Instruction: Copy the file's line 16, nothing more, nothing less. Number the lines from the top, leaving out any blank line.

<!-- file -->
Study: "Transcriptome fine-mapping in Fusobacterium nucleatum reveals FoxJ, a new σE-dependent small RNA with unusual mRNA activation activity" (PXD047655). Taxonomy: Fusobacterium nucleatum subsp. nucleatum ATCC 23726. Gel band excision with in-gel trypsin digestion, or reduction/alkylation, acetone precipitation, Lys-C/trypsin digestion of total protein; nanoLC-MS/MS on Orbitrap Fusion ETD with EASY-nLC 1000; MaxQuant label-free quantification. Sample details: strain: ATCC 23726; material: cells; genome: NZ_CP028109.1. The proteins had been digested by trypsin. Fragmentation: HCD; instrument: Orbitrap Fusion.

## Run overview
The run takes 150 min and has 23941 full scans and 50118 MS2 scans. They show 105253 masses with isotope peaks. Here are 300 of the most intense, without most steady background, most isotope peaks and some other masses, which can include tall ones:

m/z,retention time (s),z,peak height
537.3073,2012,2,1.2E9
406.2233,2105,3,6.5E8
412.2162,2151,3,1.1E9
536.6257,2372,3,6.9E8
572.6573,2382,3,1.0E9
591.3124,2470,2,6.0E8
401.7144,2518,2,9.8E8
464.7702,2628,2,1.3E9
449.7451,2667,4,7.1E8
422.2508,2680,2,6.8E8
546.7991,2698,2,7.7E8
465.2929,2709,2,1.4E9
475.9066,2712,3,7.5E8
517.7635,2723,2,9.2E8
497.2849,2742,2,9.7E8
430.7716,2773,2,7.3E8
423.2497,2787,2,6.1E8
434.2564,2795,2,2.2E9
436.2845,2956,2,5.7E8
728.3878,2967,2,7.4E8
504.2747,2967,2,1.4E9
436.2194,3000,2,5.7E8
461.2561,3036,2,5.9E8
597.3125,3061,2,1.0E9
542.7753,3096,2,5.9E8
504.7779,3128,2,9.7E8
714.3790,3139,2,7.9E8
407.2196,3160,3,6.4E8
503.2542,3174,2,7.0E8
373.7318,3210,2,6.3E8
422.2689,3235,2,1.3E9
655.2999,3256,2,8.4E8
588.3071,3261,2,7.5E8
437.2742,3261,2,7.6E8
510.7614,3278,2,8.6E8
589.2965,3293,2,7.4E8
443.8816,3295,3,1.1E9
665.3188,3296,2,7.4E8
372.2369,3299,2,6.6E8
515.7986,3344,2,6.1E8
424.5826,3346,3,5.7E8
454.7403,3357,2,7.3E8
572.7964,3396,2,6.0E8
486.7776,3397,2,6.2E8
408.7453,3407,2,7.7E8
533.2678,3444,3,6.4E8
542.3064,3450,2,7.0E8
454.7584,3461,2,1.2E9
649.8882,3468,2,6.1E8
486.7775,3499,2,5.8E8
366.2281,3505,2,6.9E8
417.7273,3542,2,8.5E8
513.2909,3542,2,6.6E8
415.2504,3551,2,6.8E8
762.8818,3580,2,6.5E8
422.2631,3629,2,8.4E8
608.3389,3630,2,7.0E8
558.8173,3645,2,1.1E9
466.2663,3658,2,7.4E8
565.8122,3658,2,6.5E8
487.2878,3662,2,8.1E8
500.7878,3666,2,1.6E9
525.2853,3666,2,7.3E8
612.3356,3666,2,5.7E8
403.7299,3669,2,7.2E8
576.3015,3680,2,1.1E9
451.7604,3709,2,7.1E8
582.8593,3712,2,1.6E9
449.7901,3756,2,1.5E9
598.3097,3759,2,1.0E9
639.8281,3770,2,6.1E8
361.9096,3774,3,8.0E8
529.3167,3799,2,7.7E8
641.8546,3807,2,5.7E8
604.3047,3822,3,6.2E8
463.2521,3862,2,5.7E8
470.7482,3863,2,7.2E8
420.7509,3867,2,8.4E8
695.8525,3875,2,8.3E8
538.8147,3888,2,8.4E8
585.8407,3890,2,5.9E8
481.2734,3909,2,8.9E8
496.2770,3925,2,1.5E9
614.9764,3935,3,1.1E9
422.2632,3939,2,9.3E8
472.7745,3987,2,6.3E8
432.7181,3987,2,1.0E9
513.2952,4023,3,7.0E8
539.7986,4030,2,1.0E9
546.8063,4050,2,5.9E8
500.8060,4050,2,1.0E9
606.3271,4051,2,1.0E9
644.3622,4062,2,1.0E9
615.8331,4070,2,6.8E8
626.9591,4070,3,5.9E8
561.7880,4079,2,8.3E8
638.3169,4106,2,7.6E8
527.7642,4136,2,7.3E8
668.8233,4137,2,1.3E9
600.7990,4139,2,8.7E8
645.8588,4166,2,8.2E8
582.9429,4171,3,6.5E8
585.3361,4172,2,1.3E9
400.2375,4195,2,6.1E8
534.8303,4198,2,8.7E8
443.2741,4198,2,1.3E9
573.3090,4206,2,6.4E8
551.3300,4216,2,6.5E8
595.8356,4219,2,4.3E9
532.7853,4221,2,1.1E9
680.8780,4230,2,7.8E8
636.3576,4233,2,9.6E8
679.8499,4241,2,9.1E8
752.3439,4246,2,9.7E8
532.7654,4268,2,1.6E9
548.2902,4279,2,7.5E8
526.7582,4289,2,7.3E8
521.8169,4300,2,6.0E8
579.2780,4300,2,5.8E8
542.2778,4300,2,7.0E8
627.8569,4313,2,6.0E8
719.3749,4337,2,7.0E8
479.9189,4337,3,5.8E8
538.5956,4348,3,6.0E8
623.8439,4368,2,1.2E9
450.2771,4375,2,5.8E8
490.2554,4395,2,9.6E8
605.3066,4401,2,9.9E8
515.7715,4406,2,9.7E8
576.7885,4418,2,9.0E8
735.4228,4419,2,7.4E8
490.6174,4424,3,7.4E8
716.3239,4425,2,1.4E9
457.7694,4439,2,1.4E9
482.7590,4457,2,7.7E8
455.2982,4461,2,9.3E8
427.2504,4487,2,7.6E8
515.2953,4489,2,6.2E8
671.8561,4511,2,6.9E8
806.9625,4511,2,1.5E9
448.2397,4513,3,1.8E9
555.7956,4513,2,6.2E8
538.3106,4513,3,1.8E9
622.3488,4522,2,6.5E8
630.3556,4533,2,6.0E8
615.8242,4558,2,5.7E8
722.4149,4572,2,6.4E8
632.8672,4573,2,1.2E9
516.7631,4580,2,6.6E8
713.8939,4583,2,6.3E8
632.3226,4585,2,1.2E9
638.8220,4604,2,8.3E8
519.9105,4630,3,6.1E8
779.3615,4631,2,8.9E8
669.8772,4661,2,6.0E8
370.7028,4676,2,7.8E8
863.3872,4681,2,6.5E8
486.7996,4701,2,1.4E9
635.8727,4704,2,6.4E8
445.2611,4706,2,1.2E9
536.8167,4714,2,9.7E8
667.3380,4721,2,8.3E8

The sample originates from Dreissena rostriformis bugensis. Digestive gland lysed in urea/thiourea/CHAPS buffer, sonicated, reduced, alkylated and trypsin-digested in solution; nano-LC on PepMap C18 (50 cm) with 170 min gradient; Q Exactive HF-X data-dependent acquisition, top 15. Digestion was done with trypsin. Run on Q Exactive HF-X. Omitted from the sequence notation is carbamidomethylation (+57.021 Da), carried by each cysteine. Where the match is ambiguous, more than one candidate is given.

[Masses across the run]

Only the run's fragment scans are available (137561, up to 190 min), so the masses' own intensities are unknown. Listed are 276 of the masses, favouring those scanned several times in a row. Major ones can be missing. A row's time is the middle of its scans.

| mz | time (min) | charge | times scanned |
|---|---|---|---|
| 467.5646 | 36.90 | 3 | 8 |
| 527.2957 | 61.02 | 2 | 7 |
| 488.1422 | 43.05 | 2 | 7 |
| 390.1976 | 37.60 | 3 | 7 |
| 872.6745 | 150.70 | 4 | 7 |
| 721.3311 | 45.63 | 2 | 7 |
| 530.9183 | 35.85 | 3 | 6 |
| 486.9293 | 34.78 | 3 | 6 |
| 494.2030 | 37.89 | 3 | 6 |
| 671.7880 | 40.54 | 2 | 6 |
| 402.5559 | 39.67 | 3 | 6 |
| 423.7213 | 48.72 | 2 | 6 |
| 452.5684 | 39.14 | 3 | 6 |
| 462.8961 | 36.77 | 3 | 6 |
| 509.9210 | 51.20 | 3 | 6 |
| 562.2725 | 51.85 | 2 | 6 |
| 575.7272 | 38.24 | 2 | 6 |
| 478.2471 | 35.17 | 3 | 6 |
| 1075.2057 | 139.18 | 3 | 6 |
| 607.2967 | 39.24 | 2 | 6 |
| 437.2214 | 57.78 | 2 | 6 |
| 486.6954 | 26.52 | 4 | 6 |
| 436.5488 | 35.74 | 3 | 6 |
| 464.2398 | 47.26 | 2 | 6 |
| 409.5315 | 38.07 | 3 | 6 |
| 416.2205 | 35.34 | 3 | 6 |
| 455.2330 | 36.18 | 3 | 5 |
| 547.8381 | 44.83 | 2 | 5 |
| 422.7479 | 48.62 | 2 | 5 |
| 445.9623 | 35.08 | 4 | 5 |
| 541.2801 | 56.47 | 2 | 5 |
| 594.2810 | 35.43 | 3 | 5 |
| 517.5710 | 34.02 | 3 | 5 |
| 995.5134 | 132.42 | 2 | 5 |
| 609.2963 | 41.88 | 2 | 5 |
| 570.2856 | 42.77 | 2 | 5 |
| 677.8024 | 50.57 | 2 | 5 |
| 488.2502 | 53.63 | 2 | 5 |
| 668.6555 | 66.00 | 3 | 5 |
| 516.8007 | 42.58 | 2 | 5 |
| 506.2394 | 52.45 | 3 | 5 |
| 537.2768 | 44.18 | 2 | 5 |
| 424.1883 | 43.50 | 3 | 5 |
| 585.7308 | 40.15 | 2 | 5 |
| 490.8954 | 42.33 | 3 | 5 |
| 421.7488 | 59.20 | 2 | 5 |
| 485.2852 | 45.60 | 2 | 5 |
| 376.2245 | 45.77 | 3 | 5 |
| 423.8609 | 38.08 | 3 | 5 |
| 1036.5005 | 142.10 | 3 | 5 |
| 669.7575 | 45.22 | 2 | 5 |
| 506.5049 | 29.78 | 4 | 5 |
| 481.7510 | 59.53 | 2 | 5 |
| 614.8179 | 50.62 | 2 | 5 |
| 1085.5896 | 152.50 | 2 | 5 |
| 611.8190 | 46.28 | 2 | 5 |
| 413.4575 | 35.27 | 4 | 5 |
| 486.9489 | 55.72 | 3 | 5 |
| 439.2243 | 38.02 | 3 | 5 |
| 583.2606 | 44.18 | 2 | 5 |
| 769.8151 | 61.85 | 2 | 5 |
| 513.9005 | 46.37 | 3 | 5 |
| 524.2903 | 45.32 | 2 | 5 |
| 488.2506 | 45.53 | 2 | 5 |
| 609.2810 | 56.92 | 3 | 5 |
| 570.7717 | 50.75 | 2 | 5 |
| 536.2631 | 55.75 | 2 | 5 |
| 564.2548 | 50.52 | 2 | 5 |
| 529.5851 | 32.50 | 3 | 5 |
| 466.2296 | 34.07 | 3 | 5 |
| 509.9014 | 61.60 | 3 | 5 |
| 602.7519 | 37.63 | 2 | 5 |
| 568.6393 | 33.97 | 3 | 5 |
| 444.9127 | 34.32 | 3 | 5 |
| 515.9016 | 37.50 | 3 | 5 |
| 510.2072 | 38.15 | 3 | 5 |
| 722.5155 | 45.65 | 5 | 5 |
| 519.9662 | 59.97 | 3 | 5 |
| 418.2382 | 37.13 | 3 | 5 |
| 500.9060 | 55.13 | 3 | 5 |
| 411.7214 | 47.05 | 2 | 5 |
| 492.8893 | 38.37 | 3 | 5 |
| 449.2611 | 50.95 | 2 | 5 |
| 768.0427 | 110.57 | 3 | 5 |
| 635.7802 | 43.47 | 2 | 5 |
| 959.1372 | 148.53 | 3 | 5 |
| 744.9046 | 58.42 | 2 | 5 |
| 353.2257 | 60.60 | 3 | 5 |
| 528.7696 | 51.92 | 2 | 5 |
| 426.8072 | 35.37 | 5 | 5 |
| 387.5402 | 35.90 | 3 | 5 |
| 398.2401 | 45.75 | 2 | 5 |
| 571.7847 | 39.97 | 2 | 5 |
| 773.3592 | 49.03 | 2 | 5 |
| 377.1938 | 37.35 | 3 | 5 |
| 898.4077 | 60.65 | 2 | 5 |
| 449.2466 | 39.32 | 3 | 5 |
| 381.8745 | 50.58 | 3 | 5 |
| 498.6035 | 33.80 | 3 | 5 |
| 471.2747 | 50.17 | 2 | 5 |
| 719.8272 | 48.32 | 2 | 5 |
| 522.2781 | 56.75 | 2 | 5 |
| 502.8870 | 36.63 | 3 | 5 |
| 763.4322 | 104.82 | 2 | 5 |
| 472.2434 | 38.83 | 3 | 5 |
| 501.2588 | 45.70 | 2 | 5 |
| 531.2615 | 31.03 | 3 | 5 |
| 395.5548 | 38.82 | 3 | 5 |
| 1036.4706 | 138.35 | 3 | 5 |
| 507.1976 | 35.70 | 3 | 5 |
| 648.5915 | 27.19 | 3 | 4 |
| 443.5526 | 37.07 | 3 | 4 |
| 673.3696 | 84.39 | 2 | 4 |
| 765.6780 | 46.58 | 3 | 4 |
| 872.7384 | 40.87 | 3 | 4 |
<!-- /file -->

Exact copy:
465.2929,2709,2,1.4E9